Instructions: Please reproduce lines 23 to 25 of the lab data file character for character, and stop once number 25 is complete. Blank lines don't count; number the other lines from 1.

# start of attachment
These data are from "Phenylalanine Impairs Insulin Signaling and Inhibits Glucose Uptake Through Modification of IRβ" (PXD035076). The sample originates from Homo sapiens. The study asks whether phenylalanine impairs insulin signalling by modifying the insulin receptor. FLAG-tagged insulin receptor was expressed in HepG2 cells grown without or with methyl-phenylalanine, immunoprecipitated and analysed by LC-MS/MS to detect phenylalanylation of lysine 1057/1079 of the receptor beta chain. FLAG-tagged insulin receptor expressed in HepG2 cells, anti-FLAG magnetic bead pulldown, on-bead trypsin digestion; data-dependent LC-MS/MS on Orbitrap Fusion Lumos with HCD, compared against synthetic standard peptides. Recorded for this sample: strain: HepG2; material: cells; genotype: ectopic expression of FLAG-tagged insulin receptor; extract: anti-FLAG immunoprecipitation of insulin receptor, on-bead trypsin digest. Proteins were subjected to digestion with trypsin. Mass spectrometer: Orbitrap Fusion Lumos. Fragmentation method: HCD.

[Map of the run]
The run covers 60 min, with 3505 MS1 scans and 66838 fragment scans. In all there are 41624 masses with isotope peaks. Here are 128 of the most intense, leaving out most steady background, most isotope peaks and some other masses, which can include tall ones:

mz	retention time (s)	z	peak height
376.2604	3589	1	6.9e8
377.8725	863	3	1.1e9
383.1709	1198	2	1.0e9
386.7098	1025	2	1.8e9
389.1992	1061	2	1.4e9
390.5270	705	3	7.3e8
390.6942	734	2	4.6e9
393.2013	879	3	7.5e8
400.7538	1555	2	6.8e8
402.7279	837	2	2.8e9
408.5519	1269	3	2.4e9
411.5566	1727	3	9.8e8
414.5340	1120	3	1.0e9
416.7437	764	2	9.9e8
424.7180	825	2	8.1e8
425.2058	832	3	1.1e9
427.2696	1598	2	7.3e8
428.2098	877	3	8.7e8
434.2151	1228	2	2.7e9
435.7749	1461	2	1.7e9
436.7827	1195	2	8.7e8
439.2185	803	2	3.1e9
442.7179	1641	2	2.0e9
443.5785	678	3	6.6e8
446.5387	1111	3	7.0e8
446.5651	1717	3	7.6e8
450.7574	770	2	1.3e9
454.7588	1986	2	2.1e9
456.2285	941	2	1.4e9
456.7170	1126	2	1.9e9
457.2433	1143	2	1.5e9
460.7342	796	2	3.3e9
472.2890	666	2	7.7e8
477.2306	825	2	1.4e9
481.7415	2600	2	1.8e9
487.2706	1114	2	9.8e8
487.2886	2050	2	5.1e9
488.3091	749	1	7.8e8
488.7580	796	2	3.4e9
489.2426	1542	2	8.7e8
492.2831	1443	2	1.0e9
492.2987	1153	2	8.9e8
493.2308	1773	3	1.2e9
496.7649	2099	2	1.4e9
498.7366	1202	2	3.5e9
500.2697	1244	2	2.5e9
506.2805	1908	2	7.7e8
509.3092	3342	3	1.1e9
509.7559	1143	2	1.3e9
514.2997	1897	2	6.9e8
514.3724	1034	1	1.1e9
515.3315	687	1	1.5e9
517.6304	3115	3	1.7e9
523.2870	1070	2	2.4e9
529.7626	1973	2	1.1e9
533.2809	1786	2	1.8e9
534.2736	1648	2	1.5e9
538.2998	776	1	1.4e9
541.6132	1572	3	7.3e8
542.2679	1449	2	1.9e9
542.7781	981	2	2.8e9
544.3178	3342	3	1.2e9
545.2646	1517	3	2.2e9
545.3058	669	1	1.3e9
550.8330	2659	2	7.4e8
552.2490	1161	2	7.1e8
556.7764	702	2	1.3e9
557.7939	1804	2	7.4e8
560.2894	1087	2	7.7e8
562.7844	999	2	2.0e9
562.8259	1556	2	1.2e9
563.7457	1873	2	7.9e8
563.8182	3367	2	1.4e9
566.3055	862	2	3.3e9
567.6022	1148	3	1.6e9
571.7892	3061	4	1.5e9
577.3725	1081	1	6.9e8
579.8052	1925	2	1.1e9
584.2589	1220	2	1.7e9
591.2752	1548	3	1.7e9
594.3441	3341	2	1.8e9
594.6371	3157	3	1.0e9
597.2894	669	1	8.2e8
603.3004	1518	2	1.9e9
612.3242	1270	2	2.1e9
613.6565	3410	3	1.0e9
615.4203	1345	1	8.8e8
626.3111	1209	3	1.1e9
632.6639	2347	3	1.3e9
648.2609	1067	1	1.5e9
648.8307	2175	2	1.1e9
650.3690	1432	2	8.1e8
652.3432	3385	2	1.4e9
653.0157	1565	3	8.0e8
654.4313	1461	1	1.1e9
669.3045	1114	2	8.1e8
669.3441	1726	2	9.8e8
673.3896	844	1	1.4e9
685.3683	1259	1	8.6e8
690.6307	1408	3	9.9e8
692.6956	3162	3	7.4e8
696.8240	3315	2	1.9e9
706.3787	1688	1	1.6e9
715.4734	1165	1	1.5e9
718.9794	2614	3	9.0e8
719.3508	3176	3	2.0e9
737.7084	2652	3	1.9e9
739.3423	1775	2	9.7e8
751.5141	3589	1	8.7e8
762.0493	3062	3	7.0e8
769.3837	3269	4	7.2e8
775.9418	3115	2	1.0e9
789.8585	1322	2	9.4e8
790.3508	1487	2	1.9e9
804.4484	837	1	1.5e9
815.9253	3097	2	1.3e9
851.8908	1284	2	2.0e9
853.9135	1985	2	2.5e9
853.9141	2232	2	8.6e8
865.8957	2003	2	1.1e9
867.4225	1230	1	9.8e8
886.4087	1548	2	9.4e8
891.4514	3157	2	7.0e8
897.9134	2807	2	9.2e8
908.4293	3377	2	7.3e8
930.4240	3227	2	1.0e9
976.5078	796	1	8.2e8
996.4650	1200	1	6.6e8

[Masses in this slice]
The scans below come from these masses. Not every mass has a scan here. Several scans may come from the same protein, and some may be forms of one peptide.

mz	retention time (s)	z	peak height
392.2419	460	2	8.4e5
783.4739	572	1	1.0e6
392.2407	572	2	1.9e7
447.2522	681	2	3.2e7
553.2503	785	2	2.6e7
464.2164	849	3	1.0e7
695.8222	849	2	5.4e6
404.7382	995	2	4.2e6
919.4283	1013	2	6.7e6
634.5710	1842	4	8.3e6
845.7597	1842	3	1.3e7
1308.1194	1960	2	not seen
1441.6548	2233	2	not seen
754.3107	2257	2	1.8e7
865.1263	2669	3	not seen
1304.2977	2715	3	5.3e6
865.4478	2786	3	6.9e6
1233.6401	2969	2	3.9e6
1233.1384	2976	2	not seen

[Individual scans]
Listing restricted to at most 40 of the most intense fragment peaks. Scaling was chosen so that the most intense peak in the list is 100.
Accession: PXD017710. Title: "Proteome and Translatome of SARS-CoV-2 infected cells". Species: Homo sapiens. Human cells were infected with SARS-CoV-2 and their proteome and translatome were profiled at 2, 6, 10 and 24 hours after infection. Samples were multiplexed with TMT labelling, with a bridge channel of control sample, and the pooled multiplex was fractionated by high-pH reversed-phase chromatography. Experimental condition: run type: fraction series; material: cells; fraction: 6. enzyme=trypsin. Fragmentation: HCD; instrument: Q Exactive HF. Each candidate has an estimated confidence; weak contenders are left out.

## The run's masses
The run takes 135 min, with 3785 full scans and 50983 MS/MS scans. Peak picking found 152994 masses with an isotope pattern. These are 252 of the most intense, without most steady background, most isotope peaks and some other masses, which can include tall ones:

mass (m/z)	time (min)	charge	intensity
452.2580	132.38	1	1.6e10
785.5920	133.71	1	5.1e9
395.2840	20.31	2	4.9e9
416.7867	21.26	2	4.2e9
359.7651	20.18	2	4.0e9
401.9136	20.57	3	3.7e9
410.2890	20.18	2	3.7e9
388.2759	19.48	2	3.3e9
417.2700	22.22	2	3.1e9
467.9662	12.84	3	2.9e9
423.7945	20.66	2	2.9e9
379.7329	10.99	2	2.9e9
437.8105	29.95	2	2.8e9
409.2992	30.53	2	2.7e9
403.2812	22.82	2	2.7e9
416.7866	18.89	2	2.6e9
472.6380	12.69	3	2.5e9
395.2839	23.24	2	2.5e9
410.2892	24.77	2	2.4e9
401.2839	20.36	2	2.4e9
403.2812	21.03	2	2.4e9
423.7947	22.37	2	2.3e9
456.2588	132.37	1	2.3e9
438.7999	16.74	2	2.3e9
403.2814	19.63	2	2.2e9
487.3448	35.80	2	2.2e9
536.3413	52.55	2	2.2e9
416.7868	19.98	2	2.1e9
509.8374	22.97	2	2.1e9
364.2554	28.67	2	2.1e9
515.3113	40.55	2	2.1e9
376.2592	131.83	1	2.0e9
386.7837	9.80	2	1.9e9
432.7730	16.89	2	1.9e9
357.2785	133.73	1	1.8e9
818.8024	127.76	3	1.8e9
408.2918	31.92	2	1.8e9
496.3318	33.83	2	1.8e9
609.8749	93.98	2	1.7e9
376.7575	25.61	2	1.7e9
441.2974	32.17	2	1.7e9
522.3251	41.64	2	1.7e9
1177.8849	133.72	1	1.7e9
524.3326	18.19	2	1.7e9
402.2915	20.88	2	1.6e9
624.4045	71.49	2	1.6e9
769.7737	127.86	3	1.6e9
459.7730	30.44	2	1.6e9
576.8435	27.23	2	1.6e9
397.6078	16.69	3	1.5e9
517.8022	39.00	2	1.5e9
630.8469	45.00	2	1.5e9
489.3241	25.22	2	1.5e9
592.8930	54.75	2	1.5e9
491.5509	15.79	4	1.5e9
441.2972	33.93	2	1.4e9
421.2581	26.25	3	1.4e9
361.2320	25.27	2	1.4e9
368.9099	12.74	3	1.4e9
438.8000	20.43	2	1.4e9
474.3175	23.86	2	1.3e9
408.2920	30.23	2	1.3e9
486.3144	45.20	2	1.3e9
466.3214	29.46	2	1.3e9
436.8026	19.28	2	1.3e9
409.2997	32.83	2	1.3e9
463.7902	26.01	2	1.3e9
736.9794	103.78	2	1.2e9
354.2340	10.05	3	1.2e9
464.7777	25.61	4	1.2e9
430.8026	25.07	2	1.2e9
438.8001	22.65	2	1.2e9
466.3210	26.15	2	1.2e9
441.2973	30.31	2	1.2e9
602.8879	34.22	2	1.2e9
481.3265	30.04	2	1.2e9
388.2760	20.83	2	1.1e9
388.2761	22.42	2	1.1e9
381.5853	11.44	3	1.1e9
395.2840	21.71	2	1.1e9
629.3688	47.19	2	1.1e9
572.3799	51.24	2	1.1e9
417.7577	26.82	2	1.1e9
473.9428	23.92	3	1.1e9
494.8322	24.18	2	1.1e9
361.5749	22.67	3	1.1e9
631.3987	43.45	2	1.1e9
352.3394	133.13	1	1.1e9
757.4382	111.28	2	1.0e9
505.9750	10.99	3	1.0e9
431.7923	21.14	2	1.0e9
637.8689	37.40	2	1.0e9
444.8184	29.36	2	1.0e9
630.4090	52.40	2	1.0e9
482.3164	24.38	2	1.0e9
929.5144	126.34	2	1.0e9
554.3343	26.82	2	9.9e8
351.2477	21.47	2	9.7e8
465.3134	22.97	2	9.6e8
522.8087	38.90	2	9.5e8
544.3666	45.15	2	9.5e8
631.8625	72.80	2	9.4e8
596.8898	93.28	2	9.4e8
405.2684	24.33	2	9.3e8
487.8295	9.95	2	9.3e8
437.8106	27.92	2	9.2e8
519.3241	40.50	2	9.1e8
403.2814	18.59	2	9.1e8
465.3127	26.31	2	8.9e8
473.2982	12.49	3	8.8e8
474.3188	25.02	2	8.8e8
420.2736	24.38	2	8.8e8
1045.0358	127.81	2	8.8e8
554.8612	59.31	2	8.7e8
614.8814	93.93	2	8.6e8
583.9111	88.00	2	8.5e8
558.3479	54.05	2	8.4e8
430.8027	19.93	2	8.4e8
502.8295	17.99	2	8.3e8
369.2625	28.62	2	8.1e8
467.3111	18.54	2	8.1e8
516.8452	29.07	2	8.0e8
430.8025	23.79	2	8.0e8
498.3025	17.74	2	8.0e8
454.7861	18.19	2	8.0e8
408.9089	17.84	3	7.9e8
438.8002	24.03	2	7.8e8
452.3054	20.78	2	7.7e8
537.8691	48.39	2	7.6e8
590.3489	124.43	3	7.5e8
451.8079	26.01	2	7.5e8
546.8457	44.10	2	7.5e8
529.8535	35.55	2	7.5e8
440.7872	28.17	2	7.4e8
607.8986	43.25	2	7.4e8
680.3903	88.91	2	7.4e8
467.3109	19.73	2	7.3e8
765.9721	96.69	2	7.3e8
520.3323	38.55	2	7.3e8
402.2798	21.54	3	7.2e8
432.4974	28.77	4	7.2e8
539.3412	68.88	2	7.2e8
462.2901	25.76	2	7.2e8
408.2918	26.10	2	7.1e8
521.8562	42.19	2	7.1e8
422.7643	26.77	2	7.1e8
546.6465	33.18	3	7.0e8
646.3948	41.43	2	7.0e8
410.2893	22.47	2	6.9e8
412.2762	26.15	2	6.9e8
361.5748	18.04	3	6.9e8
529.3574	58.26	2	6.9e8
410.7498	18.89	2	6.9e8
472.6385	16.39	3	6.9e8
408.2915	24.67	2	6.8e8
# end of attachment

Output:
434.2151	1228	2	2.7e9
435.7749	1461	2	1.7e9
436.7827	1195	2	8.7e8